Introduction: Helicopter emergency medical services (HEMS) are popular in first world health systems despite inconsistent evidence in the scientific literature to support their use. The aim of the current study was to perform a systematic review of economic evaluations of HEMS, in order to determine the economic cost of HEMS and the associated patient-centered benefits.
Method: A systematic review was performed of studies that provided a cost estimate of HEMS. The inclusion criteria consisted of English language articles that estimated both the costs and outcomes of a HEMS and fulfilled pre-specified criteria in relation to a cost analysis, cost-minimisation, cost-effectiveness or cost-benefit evaluation. Identified studies were synthesised according to the patient diagnosis (trauma, non-trauma or non-specific) and the type of HEMS transport under review (primary scene retrieval or secondary inter-facility transport). All costs were converted to US dollars and indexed for inflation.
Results: Fifteen studies met the inclusion criteria. Among all studies the annual cost of HEMS ranged from $115,777 to $5,571,578. Five studies showed HEMS to be a more expensive transport alternative without an associated benefit while eight studies provided cost-effectiveness ratios of $3292 and $2227 per life year saved for trauma, $3258 per life saved and $7138 and $12,022 per quality adjusted life year for non-trauma and $30,365 and $91,478 per beneficial mission for non-specific patient populations. One study also evaluated the cost of HEMS to societal benefit, producing a ratio of 1:6.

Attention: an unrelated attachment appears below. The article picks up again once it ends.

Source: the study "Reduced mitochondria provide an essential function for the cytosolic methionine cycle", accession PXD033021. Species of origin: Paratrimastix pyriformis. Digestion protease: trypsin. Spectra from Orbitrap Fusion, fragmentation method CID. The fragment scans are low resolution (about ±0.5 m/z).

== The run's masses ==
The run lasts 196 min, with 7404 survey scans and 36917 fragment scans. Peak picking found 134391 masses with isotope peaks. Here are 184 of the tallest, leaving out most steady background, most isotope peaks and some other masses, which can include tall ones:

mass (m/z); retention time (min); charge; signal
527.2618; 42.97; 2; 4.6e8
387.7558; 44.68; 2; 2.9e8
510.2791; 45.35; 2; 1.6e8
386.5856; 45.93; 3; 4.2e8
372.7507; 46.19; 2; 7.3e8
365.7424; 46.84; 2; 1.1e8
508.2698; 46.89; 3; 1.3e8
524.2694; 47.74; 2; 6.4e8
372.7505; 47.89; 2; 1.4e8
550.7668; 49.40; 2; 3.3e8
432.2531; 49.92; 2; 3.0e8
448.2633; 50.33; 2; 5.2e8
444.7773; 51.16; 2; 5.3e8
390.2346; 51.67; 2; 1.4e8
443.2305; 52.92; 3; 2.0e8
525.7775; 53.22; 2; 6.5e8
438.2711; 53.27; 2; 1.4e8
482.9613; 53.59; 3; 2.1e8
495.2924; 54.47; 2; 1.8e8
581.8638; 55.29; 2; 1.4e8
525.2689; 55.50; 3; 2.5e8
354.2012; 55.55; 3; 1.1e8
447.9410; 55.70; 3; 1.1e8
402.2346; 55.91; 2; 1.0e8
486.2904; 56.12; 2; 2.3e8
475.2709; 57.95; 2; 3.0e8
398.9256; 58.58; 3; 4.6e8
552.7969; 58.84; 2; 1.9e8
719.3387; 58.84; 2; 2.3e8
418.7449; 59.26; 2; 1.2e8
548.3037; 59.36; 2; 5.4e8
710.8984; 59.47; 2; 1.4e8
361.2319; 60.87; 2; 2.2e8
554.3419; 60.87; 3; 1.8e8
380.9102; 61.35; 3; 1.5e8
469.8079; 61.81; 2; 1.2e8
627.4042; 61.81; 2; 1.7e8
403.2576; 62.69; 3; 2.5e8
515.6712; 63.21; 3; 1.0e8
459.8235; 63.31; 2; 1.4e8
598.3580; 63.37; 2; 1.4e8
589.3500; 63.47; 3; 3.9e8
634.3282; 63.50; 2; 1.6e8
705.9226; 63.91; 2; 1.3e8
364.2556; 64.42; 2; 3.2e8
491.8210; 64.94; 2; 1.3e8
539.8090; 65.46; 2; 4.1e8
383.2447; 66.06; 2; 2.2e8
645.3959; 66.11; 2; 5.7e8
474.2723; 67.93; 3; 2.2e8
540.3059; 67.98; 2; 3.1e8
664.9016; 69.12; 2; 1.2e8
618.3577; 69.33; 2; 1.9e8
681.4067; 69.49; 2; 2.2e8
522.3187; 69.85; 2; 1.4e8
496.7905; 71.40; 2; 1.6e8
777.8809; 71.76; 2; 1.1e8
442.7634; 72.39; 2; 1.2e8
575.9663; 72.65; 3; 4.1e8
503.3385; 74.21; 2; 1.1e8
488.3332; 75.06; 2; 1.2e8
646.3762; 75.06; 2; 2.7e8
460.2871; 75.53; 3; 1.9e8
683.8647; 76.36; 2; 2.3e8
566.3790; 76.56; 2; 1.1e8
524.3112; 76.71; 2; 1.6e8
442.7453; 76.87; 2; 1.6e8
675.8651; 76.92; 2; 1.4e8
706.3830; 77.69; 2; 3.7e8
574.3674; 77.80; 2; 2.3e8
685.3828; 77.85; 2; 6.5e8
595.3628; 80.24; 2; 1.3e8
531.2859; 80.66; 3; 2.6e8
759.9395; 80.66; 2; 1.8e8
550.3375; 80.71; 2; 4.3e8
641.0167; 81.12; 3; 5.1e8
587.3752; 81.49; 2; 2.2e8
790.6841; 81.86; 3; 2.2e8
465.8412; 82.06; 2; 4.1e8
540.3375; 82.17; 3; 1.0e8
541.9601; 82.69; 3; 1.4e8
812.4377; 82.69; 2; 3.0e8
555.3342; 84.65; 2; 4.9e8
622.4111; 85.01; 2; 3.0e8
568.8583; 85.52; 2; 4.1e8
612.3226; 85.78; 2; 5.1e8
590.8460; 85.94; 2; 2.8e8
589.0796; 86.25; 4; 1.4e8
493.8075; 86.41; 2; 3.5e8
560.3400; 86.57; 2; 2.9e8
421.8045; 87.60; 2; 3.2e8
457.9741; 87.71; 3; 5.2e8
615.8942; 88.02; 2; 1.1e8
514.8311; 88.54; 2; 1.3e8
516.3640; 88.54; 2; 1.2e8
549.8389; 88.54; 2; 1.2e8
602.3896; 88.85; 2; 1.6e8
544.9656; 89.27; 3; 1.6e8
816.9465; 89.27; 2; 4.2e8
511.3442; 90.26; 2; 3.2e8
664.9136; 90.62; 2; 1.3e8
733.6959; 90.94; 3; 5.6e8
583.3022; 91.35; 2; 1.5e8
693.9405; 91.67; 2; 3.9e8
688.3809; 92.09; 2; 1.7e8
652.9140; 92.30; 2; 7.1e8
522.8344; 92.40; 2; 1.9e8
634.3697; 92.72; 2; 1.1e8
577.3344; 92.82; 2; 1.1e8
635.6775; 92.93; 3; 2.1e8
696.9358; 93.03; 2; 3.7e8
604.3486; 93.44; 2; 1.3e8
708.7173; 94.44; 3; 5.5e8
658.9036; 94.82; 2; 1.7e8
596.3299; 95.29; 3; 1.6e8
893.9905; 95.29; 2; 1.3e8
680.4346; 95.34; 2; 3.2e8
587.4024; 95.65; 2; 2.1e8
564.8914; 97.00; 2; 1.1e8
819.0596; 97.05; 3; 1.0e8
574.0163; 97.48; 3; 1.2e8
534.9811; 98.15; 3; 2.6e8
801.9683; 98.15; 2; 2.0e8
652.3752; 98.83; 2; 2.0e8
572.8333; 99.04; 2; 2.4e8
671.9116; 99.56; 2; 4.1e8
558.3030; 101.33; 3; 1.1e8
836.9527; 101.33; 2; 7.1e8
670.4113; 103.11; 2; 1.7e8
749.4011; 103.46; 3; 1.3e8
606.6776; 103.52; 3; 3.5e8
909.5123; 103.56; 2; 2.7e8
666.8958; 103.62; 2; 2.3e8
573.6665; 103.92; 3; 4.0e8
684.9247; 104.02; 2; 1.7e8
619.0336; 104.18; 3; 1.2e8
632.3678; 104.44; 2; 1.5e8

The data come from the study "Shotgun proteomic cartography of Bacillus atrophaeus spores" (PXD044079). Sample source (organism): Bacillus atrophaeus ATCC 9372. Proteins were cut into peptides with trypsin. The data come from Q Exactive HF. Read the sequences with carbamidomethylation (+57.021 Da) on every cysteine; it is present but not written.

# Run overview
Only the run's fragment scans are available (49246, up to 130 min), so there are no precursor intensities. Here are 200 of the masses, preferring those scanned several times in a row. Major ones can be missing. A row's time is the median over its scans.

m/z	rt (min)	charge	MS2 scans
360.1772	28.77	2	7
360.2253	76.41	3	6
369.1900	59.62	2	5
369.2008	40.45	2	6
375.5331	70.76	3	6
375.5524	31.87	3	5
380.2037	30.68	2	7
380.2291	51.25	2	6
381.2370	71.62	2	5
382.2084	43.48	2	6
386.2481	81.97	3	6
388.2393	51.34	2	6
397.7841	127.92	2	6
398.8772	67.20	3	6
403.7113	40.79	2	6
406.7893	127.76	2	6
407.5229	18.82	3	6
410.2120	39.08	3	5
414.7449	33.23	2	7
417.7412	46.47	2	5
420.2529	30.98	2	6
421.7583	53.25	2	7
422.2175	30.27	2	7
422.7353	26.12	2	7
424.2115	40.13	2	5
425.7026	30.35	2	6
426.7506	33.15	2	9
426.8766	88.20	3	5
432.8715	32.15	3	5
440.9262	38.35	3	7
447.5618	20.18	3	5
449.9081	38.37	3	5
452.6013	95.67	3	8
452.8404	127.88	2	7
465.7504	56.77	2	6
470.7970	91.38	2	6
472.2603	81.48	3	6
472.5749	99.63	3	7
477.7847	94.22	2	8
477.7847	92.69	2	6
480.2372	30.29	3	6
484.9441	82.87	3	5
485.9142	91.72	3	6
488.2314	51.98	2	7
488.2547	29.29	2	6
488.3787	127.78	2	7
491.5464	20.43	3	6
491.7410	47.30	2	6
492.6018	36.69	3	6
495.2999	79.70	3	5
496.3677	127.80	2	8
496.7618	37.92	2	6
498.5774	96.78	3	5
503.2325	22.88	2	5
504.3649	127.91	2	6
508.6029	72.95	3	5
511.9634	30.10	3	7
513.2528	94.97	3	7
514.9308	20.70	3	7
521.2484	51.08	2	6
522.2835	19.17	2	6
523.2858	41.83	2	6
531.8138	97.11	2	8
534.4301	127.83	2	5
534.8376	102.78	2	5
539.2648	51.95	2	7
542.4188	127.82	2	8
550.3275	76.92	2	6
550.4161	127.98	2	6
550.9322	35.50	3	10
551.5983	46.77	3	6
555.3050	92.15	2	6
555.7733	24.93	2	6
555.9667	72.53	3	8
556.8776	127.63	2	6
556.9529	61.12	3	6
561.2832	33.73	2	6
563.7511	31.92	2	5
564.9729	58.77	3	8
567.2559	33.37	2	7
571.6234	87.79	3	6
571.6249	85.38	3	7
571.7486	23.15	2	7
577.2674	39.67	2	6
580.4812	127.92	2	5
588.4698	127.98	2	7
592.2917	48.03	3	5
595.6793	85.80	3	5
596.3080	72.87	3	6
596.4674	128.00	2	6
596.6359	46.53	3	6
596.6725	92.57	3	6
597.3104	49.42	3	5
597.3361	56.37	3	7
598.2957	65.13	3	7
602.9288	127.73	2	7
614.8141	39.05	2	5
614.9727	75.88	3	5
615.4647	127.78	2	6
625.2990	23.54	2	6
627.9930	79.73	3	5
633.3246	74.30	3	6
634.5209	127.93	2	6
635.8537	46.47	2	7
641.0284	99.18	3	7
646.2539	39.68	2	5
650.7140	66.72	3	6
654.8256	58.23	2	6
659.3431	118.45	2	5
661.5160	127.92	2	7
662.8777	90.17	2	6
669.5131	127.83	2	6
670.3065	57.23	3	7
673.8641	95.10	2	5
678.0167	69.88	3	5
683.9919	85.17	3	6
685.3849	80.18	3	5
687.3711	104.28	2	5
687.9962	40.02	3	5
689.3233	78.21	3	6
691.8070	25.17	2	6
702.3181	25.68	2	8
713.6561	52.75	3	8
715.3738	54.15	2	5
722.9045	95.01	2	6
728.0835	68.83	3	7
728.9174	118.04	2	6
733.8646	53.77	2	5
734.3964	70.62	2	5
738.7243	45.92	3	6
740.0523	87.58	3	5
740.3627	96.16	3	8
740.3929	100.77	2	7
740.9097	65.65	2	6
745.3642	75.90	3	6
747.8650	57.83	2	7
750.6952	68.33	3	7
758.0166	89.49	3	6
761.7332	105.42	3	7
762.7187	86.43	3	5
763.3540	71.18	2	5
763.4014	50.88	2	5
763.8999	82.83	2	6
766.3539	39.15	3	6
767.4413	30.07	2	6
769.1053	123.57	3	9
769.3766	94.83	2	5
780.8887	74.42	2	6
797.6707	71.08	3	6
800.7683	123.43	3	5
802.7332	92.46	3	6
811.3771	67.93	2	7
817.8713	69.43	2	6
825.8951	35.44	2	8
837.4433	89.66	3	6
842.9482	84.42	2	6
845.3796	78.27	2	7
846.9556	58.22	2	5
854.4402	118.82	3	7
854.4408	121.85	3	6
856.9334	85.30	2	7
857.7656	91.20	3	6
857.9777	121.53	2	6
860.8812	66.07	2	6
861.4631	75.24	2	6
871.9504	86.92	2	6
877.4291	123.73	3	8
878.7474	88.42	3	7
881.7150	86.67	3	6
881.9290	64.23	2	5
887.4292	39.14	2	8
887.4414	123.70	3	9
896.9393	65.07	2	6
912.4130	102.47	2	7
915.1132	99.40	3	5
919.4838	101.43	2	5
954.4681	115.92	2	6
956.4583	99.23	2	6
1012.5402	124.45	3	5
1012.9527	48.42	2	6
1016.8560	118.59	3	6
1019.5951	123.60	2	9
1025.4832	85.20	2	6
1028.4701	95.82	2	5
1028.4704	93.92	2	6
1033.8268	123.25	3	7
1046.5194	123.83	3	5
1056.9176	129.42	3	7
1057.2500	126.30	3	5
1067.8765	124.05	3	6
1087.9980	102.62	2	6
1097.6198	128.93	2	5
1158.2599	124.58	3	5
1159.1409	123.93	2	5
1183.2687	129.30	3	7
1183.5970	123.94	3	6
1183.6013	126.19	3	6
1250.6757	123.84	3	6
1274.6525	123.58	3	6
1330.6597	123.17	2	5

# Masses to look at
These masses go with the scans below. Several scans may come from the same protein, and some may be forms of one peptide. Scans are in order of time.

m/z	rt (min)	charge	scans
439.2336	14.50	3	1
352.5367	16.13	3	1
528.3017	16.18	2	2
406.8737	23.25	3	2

Interpretation: The cost and effectiveness of HEMS varied considerably between studies. Despite generally being more expensive than ground transport, a number of studies found HEMS to be cost-effective. However, given the variation in the intervention design, context and study methods between studies it was not possible to assess the cost-effectiveness of HEMS in general. Given the variation inherent in the health systems in which HEMS operate, synthesis and extrapolation of study findings across differing health environments is difficult. To address economic and clinical evidence in relation to HEMS, future research that is tailored to account for local system factors is required.